• Background: Neopterin may be relevant for colorectal cancer (CRC) development, as a biomarker of cellular immune activity exerting pleiotropic effects on cellular ageing, oxidative stress, and inflammation. So far, the association between prediagnostic neopterin and colon and rectal cancer risk has not been evaluated in human populations. Methods: A nested case-control study was conducted within the European Prospective Investigation into Cancer and Nutrition cohort using data on plasma concentrations of total neopterin (T-N, sum of neopterin and 7,8-dihydroneopterin) in 830 incident CRC case patients (561 colon and 269 rectal) matched within risk sets to 830 control participants. A subsequent replication study used data from the Hordaland Health Study, where 173 CRC case patients have been diagnosed among 6594 healthy participants over 12 years of follow-up. Results: After multivariable adjustment for a priori chosen CRC risk factors, a "U-shaped" association of T-N with CRC was revealed. Compared with the second quintile of the T-N distribution, the relative risks for the first, third, fourth, and fifth quintiles were 2.37 (95% CI = 1.66 to 3.39), 1.24 (95% CI = 0.87 to 1.77), 1.55 (95% CI = 1.08 to 2.22), and 2.31 (95% CI = 1.63 to 3.27), respectively. Replication of these associations within the Hordaland Health Study yielded similar results. No differences have been observed when the associations were explored by colon and rectal cancer site (two-sided P-difference = .87) and after excluding case patients diagnosed within the first four follow-up years. Conclusions: These novel findings provide evidence of the role of both suppressed and activated cell-mediated immunity as reflected by prediagnostic T-N concentrations in the development of CRC.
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10.
  • Allen, Naomi E., et al. (författare)
  • Selenium and Prostate Cancer Analysis of Individual Participant Data From Fifteen Prospective Studies
  • 2016
  • Ingår i: Journal of the National Cancer Institute. - 0027-8874. ; 108:11
  • Tidskriftsartikel (refereegranskat)abstract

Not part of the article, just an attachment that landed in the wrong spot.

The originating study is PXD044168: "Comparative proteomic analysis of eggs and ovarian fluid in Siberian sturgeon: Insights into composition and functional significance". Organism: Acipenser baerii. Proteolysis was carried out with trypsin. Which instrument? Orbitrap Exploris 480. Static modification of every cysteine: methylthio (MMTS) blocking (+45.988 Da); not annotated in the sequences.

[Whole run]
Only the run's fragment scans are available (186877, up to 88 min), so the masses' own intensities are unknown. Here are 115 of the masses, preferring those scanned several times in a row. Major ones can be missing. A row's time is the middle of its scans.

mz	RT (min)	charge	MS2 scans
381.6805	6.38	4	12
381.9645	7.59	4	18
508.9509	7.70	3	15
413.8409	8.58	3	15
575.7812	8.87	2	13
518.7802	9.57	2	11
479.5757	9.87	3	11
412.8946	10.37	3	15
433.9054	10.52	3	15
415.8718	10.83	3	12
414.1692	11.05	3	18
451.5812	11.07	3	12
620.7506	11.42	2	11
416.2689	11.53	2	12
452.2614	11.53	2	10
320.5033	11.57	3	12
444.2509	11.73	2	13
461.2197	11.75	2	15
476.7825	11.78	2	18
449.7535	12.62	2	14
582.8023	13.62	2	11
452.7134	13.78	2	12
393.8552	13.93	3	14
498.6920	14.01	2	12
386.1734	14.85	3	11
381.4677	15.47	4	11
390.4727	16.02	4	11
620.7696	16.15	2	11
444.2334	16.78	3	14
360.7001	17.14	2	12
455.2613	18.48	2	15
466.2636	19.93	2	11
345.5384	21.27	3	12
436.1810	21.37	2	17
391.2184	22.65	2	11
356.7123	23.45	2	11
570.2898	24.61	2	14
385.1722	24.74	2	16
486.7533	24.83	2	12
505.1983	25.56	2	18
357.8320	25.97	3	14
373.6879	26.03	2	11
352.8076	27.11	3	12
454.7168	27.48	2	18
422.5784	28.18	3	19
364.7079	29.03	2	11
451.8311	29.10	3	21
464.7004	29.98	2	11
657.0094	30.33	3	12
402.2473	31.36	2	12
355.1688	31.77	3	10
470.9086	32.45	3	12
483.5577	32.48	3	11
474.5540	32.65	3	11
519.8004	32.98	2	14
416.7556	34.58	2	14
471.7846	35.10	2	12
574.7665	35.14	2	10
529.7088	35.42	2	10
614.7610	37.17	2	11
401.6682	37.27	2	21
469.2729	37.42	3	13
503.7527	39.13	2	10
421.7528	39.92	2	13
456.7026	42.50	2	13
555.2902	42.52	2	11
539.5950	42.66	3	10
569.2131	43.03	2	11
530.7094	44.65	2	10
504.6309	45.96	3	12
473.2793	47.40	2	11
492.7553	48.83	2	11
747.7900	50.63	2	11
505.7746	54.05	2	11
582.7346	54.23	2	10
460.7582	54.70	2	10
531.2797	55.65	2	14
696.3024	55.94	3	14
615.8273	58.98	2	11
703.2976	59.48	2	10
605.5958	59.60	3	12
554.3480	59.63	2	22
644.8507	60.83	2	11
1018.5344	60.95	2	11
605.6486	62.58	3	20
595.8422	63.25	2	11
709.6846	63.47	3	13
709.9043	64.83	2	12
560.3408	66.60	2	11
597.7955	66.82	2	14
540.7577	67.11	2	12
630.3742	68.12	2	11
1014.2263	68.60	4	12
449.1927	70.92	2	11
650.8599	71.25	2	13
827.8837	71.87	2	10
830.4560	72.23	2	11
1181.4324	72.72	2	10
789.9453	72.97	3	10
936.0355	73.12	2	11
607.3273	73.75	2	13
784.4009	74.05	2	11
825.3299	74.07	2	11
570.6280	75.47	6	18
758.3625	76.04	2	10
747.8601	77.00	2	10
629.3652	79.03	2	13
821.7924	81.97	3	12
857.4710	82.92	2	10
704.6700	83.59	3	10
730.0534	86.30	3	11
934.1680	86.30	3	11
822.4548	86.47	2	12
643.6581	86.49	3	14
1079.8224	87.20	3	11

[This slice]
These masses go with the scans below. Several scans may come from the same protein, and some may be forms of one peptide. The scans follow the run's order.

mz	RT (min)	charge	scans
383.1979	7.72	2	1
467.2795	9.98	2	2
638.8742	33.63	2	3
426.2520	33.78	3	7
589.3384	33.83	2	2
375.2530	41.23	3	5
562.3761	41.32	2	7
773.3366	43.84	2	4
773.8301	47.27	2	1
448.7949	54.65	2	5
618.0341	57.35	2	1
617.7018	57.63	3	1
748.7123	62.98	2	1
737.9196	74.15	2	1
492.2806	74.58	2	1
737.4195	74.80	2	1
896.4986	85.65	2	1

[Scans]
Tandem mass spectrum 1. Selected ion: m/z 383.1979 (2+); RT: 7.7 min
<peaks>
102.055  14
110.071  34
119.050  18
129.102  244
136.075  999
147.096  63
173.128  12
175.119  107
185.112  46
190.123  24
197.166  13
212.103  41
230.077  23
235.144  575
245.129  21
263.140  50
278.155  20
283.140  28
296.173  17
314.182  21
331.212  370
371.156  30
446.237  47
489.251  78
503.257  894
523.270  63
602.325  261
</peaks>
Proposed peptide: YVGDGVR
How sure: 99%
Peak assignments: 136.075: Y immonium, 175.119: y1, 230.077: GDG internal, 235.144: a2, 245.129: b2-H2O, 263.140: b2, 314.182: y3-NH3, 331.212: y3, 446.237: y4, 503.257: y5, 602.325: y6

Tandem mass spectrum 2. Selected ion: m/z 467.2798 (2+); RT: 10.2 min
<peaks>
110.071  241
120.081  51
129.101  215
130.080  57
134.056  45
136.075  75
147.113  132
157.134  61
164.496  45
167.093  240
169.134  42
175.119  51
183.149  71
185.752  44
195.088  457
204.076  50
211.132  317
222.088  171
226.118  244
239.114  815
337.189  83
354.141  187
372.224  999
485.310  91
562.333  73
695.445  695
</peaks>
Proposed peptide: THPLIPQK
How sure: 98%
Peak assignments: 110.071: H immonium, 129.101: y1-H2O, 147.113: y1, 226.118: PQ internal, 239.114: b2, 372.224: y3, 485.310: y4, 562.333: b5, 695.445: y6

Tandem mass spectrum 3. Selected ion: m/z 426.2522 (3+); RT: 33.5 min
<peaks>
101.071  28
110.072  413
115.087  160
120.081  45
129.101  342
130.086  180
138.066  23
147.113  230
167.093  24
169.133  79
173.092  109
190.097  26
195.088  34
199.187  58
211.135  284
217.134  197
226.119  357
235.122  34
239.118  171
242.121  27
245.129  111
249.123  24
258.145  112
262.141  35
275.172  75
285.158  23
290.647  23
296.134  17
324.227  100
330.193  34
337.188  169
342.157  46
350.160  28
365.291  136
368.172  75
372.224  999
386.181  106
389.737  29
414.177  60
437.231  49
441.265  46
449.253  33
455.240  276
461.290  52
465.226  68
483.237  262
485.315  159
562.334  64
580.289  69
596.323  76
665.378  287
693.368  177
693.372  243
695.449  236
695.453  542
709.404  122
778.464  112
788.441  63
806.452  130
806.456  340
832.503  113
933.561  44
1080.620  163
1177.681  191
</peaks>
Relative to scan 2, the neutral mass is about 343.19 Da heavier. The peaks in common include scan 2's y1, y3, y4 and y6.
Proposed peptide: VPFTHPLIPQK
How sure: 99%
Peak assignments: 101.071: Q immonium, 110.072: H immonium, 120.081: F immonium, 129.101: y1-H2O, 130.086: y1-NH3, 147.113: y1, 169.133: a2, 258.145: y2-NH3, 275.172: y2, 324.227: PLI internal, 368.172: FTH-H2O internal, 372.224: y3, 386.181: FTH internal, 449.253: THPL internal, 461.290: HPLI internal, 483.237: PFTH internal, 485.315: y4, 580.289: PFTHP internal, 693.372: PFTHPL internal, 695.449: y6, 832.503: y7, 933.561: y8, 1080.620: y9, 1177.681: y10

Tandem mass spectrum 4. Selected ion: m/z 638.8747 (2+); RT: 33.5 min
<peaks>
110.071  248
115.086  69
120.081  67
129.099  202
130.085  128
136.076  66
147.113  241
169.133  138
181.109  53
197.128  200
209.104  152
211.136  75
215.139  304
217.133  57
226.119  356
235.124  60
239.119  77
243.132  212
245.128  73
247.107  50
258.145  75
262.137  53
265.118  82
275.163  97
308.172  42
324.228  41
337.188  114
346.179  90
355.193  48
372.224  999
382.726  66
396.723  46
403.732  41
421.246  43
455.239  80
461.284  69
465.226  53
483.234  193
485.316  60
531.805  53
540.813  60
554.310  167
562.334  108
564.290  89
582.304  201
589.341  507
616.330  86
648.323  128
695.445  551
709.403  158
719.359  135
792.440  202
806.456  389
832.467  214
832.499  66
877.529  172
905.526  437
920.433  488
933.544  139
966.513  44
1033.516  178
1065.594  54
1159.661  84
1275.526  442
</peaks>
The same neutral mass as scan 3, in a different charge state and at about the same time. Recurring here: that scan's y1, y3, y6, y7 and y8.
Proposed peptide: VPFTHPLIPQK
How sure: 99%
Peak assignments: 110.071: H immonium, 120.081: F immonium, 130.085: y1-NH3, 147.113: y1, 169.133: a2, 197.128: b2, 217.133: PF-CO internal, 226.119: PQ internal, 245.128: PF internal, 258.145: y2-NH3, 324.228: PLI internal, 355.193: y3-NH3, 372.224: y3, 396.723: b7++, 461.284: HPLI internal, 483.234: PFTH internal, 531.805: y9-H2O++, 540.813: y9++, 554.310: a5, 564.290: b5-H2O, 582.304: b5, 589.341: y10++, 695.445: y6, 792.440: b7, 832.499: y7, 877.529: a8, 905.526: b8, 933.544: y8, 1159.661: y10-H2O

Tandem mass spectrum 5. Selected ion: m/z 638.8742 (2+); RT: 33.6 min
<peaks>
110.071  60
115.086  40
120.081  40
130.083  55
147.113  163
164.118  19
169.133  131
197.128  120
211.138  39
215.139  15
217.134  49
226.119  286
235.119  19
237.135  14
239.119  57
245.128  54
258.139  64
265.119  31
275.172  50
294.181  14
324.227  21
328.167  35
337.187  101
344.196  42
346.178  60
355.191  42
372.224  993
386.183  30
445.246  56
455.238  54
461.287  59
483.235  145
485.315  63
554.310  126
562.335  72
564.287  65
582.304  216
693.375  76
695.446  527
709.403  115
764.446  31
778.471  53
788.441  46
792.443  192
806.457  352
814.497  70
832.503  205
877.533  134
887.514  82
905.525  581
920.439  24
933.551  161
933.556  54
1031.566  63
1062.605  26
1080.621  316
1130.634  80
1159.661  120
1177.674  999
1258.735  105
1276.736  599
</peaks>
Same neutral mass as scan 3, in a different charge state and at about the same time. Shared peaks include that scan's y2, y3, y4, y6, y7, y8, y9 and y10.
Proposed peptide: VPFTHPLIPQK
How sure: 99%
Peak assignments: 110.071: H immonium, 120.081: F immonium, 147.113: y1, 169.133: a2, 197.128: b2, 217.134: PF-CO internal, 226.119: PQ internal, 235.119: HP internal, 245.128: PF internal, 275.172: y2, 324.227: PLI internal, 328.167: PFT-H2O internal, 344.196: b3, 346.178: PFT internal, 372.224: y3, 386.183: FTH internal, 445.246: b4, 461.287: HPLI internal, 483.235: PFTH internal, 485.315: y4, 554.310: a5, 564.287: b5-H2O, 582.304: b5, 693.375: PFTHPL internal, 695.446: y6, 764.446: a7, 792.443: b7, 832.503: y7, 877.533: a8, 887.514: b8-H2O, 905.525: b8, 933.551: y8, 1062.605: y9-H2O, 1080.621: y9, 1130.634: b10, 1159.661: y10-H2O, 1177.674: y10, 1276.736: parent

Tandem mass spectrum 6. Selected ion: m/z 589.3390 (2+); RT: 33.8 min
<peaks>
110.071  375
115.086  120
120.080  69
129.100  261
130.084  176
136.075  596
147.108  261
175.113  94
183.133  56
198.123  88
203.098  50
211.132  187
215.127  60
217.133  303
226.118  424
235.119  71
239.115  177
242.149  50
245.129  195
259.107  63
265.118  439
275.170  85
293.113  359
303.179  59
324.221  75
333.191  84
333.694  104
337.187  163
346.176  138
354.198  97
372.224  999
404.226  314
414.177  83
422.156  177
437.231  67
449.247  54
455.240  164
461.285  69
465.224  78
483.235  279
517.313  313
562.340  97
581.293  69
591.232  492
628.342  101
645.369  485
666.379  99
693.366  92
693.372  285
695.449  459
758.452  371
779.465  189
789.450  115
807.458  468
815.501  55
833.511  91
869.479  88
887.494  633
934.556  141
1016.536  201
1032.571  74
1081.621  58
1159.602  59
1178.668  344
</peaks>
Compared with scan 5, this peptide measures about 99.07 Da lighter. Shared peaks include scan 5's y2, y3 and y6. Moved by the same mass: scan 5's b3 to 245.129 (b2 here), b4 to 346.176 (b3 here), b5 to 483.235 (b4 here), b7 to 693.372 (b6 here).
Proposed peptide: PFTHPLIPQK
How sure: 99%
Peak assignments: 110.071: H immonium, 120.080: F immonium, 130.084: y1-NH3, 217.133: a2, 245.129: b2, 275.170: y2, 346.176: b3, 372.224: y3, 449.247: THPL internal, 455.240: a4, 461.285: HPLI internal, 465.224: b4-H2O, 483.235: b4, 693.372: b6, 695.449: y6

• Background: Some observational studies suggest that a higher selenium status is associated with a lower risk of prostate cancer but have been generally too small to provide precise estimates of associations, particularly by disease stage and grade. Methods: Collaborating investigators from 15 prospective studies provided individual-participant records (from predominantly men of white European ancestry) on blood or toenail selenium concentrations and prostate cancer risk. Odds ratios of prostate cancer by selenium concentration were estimated using multivariable-adjusted conditional logistic regression. All statistical tests were two-sided. Results: Blood selenium was not associated with the risk of total prostate cancer (multivariable-adjusted odds ratio [OR] per 80 percentile increase = 1.01, 95% confidence interval [CI] = 0.83 to 1.23, based on 4527 case patients and 6021 control subjects). However, there was heterogeneity by disease aggressiveness (ie, advanced stage and/or prostate cancer death, P-heterogeneity = .01), with high blood selenium associated with a lower risk of aggressive disease (OR = 0.43, 95% CI = 0.21 to 0.87) but not with nonaggressive disease. Nail selenium was inversely associated with total prostate cancer (OR = 0.29, 95% CI = 0.22 to 0.40, P-trend <.001, based on 1970 case patients and 2086 control subjects), including both nonaggressive (OR = 0.33, 95% CI = 0.22 to 0.50) and aggressive disease (OR = 0.18, 95% CI = 0.11 to 0.31, P-heterogeneity =.08). Conclusions: Nail, but not blood, selenium concentration is inversely associated with risk of total prostate cancer, possibly because nails are a more reliable marker of long-term selenium exposure. Both blood and nail selenium concentrations are associated with a reduced risk of aggressive disease, which warrants further investigation.